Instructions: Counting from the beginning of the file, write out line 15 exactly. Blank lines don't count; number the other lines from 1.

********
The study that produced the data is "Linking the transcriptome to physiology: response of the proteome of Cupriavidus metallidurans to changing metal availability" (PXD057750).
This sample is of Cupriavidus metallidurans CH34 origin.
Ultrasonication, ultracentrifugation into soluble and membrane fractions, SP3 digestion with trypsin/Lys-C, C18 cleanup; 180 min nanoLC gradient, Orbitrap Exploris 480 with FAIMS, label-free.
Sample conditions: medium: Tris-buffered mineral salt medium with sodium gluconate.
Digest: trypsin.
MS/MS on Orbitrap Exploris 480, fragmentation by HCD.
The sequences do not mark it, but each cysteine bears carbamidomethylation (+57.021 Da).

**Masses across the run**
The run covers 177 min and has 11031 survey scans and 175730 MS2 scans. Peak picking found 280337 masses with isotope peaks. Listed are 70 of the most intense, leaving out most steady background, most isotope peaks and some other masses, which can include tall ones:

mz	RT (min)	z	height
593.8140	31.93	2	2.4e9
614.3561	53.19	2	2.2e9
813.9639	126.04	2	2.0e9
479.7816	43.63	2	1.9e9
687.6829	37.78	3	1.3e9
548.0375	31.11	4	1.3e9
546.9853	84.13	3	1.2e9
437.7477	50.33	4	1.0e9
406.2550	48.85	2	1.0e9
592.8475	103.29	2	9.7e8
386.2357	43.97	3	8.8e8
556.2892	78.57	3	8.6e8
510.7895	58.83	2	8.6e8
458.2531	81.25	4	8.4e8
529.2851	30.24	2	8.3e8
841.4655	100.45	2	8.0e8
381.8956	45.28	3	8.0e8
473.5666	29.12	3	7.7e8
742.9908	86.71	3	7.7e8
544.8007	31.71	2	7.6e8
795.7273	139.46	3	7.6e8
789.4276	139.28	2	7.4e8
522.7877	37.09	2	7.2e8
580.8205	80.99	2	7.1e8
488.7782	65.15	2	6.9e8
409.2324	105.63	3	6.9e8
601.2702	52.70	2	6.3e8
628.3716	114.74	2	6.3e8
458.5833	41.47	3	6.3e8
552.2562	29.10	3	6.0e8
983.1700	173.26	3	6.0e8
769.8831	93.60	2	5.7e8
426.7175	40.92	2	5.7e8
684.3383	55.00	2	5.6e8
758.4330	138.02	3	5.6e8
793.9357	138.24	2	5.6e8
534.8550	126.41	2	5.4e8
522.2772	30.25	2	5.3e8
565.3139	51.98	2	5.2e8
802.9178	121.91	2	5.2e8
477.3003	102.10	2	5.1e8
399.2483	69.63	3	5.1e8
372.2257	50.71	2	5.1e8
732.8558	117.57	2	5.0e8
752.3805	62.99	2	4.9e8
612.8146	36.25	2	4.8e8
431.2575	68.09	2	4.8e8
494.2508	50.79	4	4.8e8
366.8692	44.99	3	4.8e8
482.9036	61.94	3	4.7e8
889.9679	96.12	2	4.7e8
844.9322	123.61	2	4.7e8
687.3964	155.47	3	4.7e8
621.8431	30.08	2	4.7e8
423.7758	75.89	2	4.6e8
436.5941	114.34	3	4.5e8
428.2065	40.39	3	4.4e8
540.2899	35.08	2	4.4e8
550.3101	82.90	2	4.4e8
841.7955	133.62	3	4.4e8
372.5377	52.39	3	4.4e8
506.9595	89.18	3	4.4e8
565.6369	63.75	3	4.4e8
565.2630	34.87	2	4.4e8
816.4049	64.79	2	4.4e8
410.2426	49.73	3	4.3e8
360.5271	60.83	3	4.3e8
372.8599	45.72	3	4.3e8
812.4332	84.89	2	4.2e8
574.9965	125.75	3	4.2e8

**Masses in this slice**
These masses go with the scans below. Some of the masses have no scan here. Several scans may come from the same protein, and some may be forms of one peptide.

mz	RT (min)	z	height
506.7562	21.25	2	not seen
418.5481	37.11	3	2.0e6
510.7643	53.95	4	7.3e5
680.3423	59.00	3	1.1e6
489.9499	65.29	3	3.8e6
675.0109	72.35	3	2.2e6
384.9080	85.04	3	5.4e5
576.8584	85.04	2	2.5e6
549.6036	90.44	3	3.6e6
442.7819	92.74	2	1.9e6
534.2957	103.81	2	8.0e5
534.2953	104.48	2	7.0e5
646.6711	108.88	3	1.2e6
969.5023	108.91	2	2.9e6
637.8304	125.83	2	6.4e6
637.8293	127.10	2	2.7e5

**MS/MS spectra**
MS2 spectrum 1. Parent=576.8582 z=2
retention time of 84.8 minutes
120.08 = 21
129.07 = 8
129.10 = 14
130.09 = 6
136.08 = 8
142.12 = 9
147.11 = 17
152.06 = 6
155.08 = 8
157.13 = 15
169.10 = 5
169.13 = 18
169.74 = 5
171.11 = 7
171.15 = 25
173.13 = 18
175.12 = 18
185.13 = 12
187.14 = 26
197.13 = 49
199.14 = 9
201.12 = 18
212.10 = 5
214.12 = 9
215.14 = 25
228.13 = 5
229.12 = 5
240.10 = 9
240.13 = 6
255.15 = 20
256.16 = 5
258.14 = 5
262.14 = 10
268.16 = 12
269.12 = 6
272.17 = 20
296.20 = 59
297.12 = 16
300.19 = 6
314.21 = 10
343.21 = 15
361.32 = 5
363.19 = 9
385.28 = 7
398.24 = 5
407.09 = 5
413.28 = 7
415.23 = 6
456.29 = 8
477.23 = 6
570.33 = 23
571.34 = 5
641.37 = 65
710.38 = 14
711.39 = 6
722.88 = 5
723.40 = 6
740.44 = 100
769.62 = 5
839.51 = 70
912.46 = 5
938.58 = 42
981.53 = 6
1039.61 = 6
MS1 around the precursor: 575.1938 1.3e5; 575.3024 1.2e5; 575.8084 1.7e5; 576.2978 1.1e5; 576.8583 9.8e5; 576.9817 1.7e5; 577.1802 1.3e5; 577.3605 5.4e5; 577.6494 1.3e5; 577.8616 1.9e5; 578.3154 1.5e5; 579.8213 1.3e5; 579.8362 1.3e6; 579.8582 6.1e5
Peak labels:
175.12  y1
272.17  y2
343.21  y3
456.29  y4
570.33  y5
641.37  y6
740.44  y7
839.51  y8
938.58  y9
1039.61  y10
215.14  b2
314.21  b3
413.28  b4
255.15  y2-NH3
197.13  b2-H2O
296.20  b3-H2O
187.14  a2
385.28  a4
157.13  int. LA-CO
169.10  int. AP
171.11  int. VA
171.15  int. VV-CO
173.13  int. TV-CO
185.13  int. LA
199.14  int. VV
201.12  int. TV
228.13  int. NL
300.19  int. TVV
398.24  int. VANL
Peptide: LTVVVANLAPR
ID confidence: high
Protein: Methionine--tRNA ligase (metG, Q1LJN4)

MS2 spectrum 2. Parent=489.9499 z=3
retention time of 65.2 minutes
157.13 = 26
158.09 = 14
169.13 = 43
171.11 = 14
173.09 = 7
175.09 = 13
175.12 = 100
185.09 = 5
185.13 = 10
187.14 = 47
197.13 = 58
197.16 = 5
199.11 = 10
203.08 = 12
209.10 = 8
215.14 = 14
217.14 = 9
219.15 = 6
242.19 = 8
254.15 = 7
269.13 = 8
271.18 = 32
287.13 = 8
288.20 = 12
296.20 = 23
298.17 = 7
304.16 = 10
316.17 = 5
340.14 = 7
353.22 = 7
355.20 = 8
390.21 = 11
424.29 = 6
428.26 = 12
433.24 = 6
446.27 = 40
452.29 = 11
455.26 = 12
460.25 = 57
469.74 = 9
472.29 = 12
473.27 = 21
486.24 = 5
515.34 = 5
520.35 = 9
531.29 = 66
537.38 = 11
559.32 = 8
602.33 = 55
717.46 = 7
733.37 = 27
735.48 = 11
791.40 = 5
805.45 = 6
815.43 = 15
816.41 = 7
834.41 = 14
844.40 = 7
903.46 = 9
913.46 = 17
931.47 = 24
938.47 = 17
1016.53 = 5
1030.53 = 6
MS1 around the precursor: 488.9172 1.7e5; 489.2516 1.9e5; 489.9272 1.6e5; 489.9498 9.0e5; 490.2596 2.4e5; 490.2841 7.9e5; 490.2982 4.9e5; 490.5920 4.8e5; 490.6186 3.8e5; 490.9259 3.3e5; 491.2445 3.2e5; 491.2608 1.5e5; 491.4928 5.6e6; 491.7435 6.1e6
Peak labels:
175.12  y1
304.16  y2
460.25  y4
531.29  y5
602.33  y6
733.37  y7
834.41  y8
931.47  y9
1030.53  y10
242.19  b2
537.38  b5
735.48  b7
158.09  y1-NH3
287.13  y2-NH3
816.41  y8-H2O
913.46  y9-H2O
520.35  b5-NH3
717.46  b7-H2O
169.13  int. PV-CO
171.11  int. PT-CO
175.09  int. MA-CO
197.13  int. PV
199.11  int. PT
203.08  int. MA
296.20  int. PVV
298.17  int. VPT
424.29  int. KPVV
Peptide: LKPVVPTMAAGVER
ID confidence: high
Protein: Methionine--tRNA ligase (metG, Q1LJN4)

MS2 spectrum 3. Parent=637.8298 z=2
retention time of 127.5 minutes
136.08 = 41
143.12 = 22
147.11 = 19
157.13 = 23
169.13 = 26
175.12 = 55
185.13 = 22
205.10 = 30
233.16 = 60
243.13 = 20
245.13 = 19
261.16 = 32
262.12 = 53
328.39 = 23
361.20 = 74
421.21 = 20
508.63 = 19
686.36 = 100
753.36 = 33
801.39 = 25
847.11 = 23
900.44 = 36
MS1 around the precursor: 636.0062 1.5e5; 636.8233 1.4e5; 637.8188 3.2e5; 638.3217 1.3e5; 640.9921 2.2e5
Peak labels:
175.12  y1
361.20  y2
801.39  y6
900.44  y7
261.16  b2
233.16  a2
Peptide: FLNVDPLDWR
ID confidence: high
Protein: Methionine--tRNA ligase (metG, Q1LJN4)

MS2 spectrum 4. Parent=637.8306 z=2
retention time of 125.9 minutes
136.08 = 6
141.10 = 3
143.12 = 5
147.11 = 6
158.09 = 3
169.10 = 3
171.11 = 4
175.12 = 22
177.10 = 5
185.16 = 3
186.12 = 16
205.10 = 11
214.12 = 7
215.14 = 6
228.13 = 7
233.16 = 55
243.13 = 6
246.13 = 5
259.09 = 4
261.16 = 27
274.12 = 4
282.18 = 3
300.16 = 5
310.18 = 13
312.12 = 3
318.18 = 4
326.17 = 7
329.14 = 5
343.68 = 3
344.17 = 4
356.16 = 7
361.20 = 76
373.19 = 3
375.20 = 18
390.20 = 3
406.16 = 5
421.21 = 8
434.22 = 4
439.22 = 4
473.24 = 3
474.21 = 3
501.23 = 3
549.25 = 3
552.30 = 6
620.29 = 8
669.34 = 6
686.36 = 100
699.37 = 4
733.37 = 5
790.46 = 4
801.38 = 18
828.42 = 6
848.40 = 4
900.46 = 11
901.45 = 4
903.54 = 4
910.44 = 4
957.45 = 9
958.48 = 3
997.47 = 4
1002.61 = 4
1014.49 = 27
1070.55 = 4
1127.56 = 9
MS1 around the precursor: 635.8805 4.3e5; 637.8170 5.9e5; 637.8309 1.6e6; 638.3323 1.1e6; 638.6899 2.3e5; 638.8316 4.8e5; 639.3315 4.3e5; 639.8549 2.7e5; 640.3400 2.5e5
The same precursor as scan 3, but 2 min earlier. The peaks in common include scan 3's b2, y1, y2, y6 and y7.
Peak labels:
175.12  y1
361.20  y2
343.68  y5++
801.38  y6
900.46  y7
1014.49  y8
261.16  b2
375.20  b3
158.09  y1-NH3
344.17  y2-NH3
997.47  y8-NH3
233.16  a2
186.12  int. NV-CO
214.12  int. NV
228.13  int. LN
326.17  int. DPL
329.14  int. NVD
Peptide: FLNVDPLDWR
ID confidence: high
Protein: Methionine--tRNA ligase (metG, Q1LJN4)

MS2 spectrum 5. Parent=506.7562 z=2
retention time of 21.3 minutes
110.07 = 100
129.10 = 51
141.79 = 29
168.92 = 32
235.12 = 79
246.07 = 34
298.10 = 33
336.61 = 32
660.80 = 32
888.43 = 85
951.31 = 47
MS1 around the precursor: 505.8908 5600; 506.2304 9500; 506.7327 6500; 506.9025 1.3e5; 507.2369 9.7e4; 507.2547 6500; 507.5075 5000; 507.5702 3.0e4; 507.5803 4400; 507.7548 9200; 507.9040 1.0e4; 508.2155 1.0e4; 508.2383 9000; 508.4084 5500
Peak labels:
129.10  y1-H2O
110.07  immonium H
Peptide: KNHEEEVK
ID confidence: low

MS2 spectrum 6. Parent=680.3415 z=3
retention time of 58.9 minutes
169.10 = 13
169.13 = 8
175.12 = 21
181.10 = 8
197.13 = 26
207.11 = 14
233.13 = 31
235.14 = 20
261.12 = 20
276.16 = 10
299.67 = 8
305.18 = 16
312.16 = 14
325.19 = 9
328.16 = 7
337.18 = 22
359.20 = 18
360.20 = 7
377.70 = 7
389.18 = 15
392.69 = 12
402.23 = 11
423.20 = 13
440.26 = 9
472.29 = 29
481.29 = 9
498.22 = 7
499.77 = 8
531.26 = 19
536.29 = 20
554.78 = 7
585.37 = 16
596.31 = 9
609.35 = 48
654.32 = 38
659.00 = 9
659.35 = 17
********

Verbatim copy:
687.6829	37.78	3	1.3e9